Disasters are considered fast moving targets, thus; calamity is a recurrent feature in human existence (Perry, 2005). On an average day two or three disasters are occurring and in different stages of the emergency plan. There are about 12 conflict based emergencies in progress around the world every day. Some disasters can be considered routine once spatial patterns can be studied and to certain extents predicted. Disaster can be interpreted in different ways; impact from failure to mitigate hazards, corruption exposed by bringing consequences to light, and increased levels of socialization that occur in the aftermath of a catastrophe. As a result, cultural traits may be accentuated and subjected to scrutiny by outsiders (Gherardi, 1998).
Culture plays an important role in the way communities respond to calamity. Advanced civilizations; with a high level culture that is progressive in science, industry, and government can continually alter their opinions based on revelent concepts controlling the parameters of a disaster. Our perceptions of a disaster are based on the perceptual, symbolic, socio-economic and strategic interpretations of a calamity in relation to world events with paying attention to current developments in society (Perry, 2005). Culture is shared by learned behaviors and meanings that are socially transferred in various life-activities settings as they shape and construct our realities with ideas, morals, and preferences (Marsella, 2005, p.265). Culture constructs our realities and shapes they way we receive and experience reality. There are many cultural variations in the use of words, feelings and images as a means for handling reality content and purposes.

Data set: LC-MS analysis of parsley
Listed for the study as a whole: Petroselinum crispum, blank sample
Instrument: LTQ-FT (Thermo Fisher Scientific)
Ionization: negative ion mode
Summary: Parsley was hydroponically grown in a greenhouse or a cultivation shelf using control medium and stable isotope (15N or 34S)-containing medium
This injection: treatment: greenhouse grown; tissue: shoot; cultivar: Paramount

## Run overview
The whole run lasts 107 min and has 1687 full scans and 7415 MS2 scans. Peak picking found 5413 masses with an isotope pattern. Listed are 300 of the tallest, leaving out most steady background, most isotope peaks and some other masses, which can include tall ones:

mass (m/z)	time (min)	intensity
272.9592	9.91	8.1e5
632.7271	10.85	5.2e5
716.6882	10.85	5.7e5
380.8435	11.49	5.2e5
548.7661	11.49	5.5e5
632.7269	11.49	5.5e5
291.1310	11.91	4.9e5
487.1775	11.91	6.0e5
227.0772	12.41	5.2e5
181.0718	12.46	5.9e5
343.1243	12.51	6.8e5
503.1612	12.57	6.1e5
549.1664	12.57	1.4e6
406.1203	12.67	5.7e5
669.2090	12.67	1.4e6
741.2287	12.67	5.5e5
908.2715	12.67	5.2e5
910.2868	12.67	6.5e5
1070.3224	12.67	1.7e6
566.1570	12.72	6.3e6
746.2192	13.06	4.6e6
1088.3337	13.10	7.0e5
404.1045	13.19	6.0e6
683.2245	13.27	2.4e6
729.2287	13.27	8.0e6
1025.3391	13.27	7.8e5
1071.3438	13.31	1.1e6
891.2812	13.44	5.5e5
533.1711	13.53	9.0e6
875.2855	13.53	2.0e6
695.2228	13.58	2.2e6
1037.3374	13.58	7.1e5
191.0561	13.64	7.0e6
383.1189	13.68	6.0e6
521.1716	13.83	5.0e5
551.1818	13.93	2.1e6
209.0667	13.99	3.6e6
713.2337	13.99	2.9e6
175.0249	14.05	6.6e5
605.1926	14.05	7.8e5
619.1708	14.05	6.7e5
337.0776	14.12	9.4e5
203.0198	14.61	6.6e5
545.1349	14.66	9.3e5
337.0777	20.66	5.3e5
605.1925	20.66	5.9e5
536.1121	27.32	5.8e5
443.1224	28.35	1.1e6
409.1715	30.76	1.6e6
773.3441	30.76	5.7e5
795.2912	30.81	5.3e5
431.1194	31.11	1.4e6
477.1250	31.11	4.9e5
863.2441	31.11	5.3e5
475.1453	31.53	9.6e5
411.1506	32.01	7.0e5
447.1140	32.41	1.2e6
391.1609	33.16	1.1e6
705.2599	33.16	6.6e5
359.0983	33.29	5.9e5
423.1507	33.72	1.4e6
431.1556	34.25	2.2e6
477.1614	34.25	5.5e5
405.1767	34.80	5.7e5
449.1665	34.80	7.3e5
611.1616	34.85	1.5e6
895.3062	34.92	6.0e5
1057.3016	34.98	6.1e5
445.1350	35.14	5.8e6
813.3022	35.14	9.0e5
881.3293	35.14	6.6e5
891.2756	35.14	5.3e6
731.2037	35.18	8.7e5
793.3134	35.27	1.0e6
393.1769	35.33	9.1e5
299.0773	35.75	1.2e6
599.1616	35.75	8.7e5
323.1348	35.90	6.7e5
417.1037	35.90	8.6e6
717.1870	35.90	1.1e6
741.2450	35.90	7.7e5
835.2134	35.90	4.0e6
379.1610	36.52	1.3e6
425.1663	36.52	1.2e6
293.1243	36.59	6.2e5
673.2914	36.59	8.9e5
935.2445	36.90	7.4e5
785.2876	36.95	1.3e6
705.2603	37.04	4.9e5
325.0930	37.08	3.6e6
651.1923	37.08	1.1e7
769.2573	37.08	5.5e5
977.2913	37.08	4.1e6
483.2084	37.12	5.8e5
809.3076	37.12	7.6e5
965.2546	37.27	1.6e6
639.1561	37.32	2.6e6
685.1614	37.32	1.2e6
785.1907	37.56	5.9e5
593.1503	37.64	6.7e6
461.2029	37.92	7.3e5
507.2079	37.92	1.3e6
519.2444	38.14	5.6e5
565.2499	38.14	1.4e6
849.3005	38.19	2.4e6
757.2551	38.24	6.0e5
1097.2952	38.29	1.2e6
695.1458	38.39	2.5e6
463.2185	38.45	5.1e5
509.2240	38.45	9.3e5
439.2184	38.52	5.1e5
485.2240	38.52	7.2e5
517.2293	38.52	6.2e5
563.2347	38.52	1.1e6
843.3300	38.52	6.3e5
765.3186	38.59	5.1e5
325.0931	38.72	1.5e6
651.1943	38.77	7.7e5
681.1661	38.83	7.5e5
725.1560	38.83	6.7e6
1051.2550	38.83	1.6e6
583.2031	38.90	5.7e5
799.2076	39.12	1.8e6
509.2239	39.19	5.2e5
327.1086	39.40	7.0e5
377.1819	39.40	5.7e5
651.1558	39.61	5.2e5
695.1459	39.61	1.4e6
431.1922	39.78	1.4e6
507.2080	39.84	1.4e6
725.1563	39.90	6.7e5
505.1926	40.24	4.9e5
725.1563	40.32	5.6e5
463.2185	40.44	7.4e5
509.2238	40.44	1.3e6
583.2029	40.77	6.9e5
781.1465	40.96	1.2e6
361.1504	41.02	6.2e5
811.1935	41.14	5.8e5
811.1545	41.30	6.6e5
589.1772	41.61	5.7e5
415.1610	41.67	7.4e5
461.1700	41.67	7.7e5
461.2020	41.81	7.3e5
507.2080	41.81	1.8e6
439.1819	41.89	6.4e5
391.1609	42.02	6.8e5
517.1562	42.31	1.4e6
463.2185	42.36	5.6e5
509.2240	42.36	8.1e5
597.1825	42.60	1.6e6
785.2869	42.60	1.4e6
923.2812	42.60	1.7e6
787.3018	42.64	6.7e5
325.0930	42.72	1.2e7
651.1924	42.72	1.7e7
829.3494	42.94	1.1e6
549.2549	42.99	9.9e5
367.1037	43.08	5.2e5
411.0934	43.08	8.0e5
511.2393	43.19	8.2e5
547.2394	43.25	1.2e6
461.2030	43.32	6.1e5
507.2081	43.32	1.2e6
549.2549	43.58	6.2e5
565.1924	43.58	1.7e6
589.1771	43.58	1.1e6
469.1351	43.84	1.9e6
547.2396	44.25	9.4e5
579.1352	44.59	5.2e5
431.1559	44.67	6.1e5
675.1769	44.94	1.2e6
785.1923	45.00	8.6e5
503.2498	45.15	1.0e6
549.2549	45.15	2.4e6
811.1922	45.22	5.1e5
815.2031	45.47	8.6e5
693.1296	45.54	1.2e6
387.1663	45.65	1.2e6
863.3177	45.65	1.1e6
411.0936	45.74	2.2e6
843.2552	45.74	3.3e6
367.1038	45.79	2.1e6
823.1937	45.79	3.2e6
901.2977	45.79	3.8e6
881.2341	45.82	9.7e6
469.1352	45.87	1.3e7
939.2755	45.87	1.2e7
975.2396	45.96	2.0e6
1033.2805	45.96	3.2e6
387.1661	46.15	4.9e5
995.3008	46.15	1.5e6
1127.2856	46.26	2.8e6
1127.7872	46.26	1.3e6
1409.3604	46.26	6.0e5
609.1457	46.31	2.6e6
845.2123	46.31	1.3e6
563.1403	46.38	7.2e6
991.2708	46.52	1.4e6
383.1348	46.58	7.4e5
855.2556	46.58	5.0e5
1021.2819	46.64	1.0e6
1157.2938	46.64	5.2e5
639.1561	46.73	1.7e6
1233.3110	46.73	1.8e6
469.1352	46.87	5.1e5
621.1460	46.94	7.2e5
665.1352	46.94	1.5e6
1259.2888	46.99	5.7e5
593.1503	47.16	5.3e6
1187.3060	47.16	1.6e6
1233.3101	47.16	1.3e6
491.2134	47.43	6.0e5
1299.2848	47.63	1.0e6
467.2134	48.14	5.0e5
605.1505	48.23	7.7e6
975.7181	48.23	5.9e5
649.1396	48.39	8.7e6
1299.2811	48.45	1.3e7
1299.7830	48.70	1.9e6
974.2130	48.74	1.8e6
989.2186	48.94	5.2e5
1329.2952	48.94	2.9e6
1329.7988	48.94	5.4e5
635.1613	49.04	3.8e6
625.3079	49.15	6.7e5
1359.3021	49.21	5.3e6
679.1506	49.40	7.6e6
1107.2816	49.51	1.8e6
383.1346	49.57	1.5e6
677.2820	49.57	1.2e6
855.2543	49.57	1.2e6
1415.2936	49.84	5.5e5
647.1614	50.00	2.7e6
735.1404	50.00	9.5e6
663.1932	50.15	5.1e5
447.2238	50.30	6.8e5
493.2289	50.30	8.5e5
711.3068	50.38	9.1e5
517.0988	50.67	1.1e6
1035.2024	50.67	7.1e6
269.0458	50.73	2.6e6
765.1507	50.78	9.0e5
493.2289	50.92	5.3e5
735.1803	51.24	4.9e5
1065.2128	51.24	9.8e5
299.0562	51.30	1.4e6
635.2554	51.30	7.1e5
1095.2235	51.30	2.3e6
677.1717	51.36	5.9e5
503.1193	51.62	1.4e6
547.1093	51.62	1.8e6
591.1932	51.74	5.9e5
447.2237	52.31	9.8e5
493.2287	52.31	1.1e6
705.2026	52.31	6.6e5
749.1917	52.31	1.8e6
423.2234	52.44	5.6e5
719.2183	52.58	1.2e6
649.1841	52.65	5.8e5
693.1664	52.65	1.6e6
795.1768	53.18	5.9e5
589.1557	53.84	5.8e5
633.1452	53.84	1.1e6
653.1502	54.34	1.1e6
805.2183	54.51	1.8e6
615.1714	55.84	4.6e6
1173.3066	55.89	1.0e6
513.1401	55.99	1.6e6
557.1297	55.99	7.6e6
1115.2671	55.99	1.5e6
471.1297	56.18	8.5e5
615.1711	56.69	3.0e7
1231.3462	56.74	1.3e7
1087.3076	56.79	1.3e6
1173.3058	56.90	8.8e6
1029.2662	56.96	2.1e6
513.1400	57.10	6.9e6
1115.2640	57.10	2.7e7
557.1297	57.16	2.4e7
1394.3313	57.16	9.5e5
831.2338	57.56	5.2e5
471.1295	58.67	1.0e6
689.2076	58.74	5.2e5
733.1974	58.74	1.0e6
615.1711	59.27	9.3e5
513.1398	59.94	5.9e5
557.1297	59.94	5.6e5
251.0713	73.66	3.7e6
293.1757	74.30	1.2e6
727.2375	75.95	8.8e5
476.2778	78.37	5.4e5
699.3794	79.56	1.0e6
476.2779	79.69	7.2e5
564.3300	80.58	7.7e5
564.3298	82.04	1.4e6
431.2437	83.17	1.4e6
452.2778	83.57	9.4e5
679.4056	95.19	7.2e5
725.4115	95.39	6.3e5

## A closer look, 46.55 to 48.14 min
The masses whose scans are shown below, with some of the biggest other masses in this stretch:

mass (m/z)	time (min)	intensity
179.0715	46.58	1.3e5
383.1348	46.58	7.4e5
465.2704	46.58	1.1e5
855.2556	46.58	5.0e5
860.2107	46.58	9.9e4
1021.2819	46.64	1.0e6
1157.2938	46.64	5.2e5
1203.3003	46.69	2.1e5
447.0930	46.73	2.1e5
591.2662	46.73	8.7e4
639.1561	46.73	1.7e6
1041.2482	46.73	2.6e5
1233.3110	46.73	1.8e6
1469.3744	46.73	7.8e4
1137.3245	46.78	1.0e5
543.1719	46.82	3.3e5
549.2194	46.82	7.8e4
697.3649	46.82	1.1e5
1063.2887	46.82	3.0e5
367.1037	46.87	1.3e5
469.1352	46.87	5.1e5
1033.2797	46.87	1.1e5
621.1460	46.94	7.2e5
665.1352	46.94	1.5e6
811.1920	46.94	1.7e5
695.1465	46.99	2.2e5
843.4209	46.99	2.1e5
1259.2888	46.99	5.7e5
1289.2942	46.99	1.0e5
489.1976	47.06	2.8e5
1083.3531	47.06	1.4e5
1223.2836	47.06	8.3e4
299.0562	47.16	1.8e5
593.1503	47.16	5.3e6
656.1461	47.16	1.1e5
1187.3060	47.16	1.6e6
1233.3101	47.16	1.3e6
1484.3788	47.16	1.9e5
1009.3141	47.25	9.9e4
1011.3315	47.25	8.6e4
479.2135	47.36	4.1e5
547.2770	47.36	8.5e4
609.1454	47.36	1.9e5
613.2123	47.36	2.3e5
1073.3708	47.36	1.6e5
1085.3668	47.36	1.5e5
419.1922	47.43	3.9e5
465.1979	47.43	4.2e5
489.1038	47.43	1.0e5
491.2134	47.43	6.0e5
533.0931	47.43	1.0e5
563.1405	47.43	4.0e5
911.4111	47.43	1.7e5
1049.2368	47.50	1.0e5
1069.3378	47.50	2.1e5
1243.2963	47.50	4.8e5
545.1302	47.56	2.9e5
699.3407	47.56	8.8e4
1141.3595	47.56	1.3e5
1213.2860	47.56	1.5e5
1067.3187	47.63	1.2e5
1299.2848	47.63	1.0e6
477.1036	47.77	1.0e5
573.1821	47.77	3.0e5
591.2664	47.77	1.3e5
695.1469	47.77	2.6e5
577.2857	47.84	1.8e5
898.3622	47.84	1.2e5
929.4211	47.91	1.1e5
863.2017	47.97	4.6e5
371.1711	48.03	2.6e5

Rohit Jigyasu; a scientific researcher, provides the perspective from the “east” of how space is defined in an eastern way of thought. Physical manifestation; is reality as the way in which human since perceive a disaster, irrespective of social, cultural, or religious backgrounds. Is there such a thing as construct in reality? Well that depends on who you ask. In eastern though, space; its elements and processes are no longer real but in fact construction can represent different levels of conscientiousness.
However, there are limits to the way we measure our scenes just as there are limits on the tools available to measure the individual ability to comprehend the calamity. Today; disasters are no longer limited by physical boundaries but extends beyond physical barriers shaping our thoughts and behaviors in response to a disaster. Actually, “reality” is nothing but a “construct;” however, there needs to be unification between “reality” of disaster constructed and one created by the victims based on world views (Campanelli, 2015).
The respondents play an important role in academic discussions and are important in the understanding response after a disaster event. Learning how respondents comprehend questions and do their answers match disaster definition. The respondents must first interpret the questions as related to the calamity, remember the facts and provide an honest answer. Errors may result if respondents don’t understand the questions of the interviewer and cannot recall key concepts related to the event (Campanelli, 2005). Another important value that respondents add is during debriefing in the aftermath of a disaster event, the respondent is asked specific questions about specific salutations in terms of their own understanding.
Perry, R. W. (2005). What is a disaster? New answers to old questions: International Research Committee on Disasters.
Coppola, D.P. (2015). Introduction to international disaster management (3rd; ed.) US: Butterworth Heinemann.
Campanelli, P.C., Rothgeb, J.M., Martin, E.A. (2005). The role of respondent comprehension interviewer knowledge in CPS labor force classification: US Bureau of the Census; Statistical Research Division: Washington D.C.
Gheradi, S. (1998) “A cultural approach to disasters,” Journal of Contingencies and crisis management.